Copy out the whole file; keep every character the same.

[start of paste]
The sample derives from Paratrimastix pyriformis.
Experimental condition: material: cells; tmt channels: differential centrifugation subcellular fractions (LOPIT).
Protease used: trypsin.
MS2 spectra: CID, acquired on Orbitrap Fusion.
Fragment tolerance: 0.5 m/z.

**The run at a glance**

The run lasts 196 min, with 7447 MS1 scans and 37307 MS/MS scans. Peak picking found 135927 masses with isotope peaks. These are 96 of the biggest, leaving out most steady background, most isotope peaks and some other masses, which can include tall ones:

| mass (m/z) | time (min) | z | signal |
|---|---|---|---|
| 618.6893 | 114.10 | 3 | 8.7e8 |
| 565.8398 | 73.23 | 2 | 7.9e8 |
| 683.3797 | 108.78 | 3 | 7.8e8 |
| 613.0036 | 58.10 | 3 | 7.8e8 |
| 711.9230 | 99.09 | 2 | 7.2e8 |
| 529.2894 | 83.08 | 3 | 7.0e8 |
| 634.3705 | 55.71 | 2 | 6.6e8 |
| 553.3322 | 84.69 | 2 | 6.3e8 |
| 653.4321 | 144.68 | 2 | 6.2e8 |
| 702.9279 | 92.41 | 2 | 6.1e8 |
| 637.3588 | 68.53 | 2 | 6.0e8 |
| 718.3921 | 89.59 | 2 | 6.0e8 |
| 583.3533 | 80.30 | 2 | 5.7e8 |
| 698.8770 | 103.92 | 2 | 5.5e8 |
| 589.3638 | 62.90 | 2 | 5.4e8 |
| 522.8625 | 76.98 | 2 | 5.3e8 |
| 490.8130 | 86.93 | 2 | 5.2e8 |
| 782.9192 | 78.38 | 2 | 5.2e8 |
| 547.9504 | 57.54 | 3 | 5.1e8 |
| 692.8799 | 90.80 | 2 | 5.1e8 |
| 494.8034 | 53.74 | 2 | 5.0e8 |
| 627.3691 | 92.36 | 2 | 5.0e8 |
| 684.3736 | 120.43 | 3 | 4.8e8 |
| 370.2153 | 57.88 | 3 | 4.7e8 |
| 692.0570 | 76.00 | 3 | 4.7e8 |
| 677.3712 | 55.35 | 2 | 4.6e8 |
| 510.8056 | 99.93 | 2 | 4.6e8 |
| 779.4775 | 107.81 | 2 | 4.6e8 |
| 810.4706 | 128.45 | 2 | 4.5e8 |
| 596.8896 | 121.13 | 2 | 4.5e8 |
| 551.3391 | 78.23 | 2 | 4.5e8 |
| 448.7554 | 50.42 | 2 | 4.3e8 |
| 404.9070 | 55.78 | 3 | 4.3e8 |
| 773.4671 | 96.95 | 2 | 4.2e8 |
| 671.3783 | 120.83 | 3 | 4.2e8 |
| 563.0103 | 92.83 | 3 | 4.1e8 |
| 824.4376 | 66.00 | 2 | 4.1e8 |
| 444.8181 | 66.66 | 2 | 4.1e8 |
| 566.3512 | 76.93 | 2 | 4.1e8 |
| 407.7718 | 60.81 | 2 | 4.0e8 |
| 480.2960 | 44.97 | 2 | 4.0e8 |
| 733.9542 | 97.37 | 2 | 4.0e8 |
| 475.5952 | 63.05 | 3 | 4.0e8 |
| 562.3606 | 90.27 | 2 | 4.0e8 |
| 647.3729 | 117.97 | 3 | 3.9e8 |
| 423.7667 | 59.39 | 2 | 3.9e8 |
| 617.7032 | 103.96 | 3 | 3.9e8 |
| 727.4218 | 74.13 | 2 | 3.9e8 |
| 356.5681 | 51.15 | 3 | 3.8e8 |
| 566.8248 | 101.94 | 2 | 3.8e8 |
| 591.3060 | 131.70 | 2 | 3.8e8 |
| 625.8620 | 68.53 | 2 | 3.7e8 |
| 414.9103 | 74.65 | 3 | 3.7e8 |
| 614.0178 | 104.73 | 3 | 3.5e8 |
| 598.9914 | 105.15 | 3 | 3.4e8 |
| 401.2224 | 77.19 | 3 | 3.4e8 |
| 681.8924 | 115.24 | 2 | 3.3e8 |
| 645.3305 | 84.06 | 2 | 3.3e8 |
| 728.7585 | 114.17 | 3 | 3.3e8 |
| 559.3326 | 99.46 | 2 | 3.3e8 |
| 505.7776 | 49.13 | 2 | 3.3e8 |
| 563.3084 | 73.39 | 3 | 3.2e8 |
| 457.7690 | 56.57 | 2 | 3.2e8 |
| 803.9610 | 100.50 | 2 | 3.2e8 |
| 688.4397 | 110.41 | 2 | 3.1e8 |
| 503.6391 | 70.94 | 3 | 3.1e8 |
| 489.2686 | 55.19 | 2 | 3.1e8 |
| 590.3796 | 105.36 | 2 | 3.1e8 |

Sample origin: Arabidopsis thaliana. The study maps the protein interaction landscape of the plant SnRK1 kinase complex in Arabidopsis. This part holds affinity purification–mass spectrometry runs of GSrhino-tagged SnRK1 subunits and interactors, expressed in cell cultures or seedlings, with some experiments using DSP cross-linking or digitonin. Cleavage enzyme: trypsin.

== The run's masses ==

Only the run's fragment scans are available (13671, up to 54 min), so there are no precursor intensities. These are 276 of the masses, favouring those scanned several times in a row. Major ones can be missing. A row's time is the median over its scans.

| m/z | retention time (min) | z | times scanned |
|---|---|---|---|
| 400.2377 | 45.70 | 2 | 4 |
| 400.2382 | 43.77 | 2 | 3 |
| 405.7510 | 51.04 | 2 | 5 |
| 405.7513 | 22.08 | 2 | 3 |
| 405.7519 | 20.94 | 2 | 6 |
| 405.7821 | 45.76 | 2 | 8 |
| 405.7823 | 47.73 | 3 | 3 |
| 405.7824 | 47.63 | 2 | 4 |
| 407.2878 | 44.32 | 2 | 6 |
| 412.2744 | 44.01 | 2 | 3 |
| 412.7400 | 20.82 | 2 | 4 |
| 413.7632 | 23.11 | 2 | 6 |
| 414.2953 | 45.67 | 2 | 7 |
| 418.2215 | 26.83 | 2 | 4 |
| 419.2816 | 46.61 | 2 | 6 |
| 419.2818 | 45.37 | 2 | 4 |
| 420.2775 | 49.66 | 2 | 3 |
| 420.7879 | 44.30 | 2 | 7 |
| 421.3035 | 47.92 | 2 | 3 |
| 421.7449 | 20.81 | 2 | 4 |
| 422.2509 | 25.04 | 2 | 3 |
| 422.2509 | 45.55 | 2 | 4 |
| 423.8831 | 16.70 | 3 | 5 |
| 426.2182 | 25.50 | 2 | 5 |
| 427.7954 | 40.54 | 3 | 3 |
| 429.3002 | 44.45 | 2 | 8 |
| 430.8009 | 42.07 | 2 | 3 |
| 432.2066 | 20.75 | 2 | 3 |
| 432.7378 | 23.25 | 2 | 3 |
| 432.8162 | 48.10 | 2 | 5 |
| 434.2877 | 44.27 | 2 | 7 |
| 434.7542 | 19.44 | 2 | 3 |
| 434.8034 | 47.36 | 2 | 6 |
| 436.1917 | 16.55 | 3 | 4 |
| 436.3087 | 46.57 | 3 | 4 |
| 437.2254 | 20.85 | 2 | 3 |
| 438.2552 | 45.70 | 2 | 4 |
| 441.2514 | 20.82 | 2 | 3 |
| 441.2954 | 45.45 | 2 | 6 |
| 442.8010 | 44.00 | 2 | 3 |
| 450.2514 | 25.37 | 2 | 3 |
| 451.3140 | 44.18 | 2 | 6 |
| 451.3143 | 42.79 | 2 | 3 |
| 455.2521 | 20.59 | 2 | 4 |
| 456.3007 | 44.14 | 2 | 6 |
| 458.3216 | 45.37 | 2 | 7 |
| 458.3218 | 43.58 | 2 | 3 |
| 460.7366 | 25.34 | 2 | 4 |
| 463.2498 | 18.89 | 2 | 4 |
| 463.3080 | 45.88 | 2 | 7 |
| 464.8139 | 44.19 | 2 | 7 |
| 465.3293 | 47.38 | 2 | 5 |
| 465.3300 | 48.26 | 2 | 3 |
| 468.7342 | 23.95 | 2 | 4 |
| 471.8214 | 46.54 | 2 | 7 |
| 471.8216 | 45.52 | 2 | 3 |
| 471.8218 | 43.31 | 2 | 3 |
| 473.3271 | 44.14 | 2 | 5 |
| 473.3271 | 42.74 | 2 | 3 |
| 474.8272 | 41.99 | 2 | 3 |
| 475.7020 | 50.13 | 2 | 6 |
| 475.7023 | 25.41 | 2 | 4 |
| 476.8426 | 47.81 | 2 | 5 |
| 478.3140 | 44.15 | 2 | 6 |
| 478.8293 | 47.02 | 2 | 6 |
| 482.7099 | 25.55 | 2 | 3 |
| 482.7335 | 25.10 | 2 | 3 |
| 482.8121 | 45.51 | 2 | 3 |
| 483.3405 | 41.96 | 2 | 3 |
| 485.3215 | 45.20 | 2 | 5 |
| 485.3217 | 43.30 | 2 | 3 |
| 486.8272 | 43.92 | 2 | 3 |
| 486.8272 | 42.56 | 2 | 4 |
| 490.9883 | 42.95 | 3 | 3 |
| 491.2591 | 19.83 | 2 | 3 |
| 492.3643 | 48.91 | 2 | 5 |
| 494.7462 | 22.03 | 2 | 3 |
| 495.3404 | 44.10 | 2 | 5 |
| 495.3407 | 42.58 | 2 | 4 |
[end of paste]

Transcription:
The sample derives from Paratrimastix pyriformis.
Experimental condition: material: cells; tmt channels: differential centrifugation subcellular fractions (LOPIT).
Protease used: trypsin.
MS2 spectra: CID, acquired on Orbitrap Fusion.
Fragment tolerance: 0.5 m/z.

**The run at a glance**

The run lasts 196 min, with 7447 MS1 scans and 37307 MS/MS scans. Peak picking found 135927 masses with isotope peaks. These are 96 of the biggest, leaving out most steady background, most isotope peaks and some other masses, which can include tall ones:

| mass (m/z) | time (min) | z | signal |
|---|---|---|---|
| 618.6893 | 114.10 | 3 | 8.7e8 |
| 565.8398 | 73.23 | 2 | 7.9e8 |
| 683.3797 | 108.78 | 3 | 7.8e8 |
| 613.0036 | 58.10 | 3 | 7.8e8 |
| 711.9230 | 99.09 | 2 | 7.2e8 |
| 529.2894 | 83.08 | 3 | 7.0e8 |
| 634.3705 | 55.71 | 2 | 6.6e8 |
| 553.3322 | 84.69 | 2 | 6.3e8 |
| 653.4321 | 144.68 | 2 | 6.2e8 |
| 702.9279 | 92.41 | 2 | 6.1e8 |
| 637.3588 | 68.53 | 2 | 6.0e8 |
| 718.3921 | 89.59 | 2 | 6.0e8 |
| 583.3533 | 80.30 | 2 | 5.7e8 |
| 698.8770 | 103.92 | 2 | 5.5e8 |
| 589.3638 | 62.90 | 2 | 5.4e8 |
| 522.8625 | 76.98 | 2 | 5.3e8 |
| 490.8130 | 86.93 | 2 | 5.2e8 |
| 782.9192 | 78.38 | 2 | 5.2e8 |
| 547.9504 | 57.54 | 3 | 5.1e8 |
| 692.8799 | 90.80 | 2 | 5.1e8 |
| 494.8034 | 53.74 | 2 | 5.0e8 |
| 627.3691 | 92.36 | 2 | 5.0e8 |
| 684.3736 | 120.43 | 3 | 4.8e8 |
| 370.2153 | 57.88 | 3 | 4.7e8 |
| 692.0570 | 76.00 | 3 | 4.7e8 |
| 677.3712 | 55.35 | 2 | 4.6e8 |
| 510.8056 | 99.93 | 2 | 4.6e8 |
| 779.4775 | 107.81 | 2 | 4.6e8 |
| 810.4706 | 128.45 | 2 | 4.5e8 |
| 596.8896 | 121.13 | 2 | 4.5e8 |
| 551.3391 | 78.23 | 2 | 4.5e8 |
| 448.7554 | 50.42 | 2 | 4.3e8 |
| 404.9070 | 55.78 | 3 | 4.3e8 |
| 773.4671 | 96.95 | 2 | 4.2e8 |
| 671.3783 | 120.83 | 3 | 4.2e8 |
| 563.0103 | 92.83 | 3 | 4.1e8 |
| 824.4376 | 66.00 | 2 | 4.1e8 |
| 444.8181 | 66.66 | 2 | 4.1e8 |
| 566.3512 | 76.93 | 2 | 4.1e8 |
| 407.7718 | 60.81 | 2 | 4.0e8 |
| 480.2960 | 44.97 | 2 | 4.0e8 |
| 733.9542 | 97.37 | 2 | 4.0e8 |
| 475.5952 | 63.05 | 3 | 4.0e8 |
| 562.3606 | 90.27 | 2 | 4.0e8 |
| 647.3729 | 117.97 | 3 | 3.9e8 |
| 423.7667 | 59.39 | 2 | 3.9e8 |
| 617.7032 | 103.96 | 3 | 3.9e8 |
| 727.4218 | 74.13 | 2 | 3.9e8 |
| 356.5681 | 51.15 | 3 | 3.8e8 |
| 566.8248 | 101.94 | 2 | 3.8e8 |
| 591.3060 | 131.70 | 2 | 3.8e8 |
| 625.8620 | 68.53 | 2 | 3.7e8 |
| 414.9103 | 74.65 | 3 | 3.7e8 |
| 614.0178 | 104.73 | 3 | 3.5e8 |
| 598.9914 | 105.15 | 3 | 3.4e8 |
| 401.2224 | 77.19 | 3 | 3.4e8 |
| 681.8924 | 115.24 | 2 | 3.3e8 |
| 645.3305 | 84.06 | 2 | 3.3e8 |
| 728.7585 | 114.17 | 3 | 3.3e8 |
| 559.3326 | 99.46 | 2 | 3.3e8 |
| 505.7776 | 49.13 | 2 | 3.3e8 |
| 563.3084 | 73.39 | 3 | 3.2e8 |
| 457.7690 | 56.57 | 2 | 3.2e8 |
| 803.9610 | 100.50 | 2 | 3.2e8 |
| 688.4397 | 110.41 | 2 | 3.1e8 |
| 503.6391 | 70.94 | 3 | 3.1e8 |
| 489.2686 | 55.19 | 2 | 3.1e8 |
| 590.3796 | 105.36 | 2 | 3.1e8 |

Sample origin: Arabidopsis thaliana. The study maps the protein interaction landscape of the plant SnRK1 kinase complex in Arabidopsis. This part holds affinity purification–mass spectrometry runs of GSrhino-tagged SnRK1 subunits and interactors, expressed in cell cultures or seedlings, with some experiments using DSP cross-linking or digitonin. Cleavage enzyme: trypsin.

== The run's masses ==

Only the run's fragment scans are available (13671, up to 54 min), so there are no precursor intensities. These are 276 of the masses, favouring those scanned several times in a row. Major ones can be missing. A row's time is the median over its scans.

| m/z | retention time (min) | z | times scanned |
|---|---|---|---|
| 400.2377 | 45.70 | 2 | 4 |
| 400.2382 | 43.77 | 2 | 3 |
| 405.7510 | 51.04 | 2 | 5 |
| 405.7513 | 22.08 | 2 | 3 |
| 405.7519 | 20.94 | 2 | 6 |
| 405.7821 | 45.76 | 2 | 8 |
| 405.7823 | 47.73 | 3 | 3 |
| 405.7824 | 47.63 | 2 | 4 |
| 407.2878 | 44.32 | 2 | 6 |
| 412.2744 | 44.01 | 2 | 3 |
| 412.7400 | 20.82 | 2 | 4 |
| 413.7632 | 23.11 | 2 | 6 |
| 414.2953 | 45.67 | 2 | 7 |
| 418.2215 | 26.83 | 2 | 4 |
| 419.2816 | 46.61 | 2 | 6 |
| 419.2818 | 45.37 | 2 | 4 |
| 420.2775 | 49.66 | 2 | 3 |
| 420.7879 | 44.30 | 2 | 7 |
| 421.3035 | 47.92 | 2 | 3 |
| 421.7449 | 20.81 | 2 | 4 |
| 422.2509 | 25.04 | 2 | 3 |
| 422.2509 | 45.55 | 2 | 4 |
| 423.8831 | 16.70 | 3 | 5 |
| 426.2182 | 25.50 | 2 | 5 |
| 427.7954 | 40.54 | 3 | 3 |
| 429.3002 | 44.45 | 2 | 8 |
| 430.8009 | 42.07 | 2 | 3 |
| 432.2066 | 20.75 | 2 | 3 |
| 432.7378 | 23.25 | 2 | 3 |
| 432.8162 | 48.10 | 2 | 5 |
| 434.2877 | 44.27 | 2 | 7 |
| 434.7542 | 19.44 | 2 | 3 |
| 434.8034 | 47.36 | 2 | 6 |
| 436.1917 | 16.55 | 3 | 4 |
| 436.3087 | 46.57 | 3 | 4 |
| 437.2254 | 20.85 | 2 | 3 |
| 438.2552 | 45.70 | 2 | 4 |
| 441.2514 | 20.82 | 2 | 3 |
| 441.2954 | 45.45 | 2 | 6 |
| 442.8010 | 44.00 | 2 | 3 |
| 450.2514 | 25.37 | 2 | 3 |
| 451.3140 | 44.18 | 2 | 6 |
| 451.3143 | 42.79 | 2 | 3 |
| 455.2521 | 20.59 | 2 | 4 |
| 456.3007 | 44.14 | 2 | 6 |
| 458.3216 | 45.37 | 2 | 7 |
| 458.3218 | 43.58 | 2 | 3 |
| 460.7366 | 25.34 | 2 | 4 |
| 463.2498 | 18.89 | 2 | 4 |
| 463.3080 | 45.88 | 2 | 7 |
| 464.8139 | 44.19 | 2 | 7 |
| 465.3293 | 47.38 | 2 | 5 |
| 465.3300 | 48.26 | 2 | 3 |
| 468.7342 | 23.95 | 2 | 4 |
| 471.8214 | 46.54 | 2 | 7 |
| 471.8216 | 45.52 | 2 | 3 |
| 471.8218 | 43.31 | 2 | 3 |
| 473.3271 | 44.14 | 2 | 5 |
| 473.3271 | 42.74 | 2 | 3 |
| 474.8272 | 41.99 | 2 | 3 |
| 475.7020 | 50.13 | 2 | 6 |
| 475.7023 | 25.41 | 2 | 4 |
| 476.8426 | 47.81 | 2 | 5 |
| 478.3140 | 44.15 | 2 | 6 |
| 478.8293 | 47.02 | 2 | 6 |
| 482.7099 | 25.55 | 2 | 3 |
| 482.7335 | 25.10 | 2 | 3 |
| 482.8121 | 45.51 | 2 | 3 |
| 483.3405 | 41.96 | 2 | 3 |
| 485.3215 | 45.20 | 2 | 5 |
| 485.3217 | 43.30 | 2 | 3 |
| 486.8272 | 43.92 | 2 | 3 |
| 486.8272 | 42.56 | 2 | 4 |
| 490.9883 | 42.95 | 3 | 3 |
| 491.2591 | 19.83 | 2 | 3 |
| 492.3643 | 48.91 | 2 | 5 |
| 494.7462 | 22.03 | 2 | 3 |
| 495.3404 | 44.10 | 2 | 5 |
| 495.3407 | 42.58 | 2 | 4 |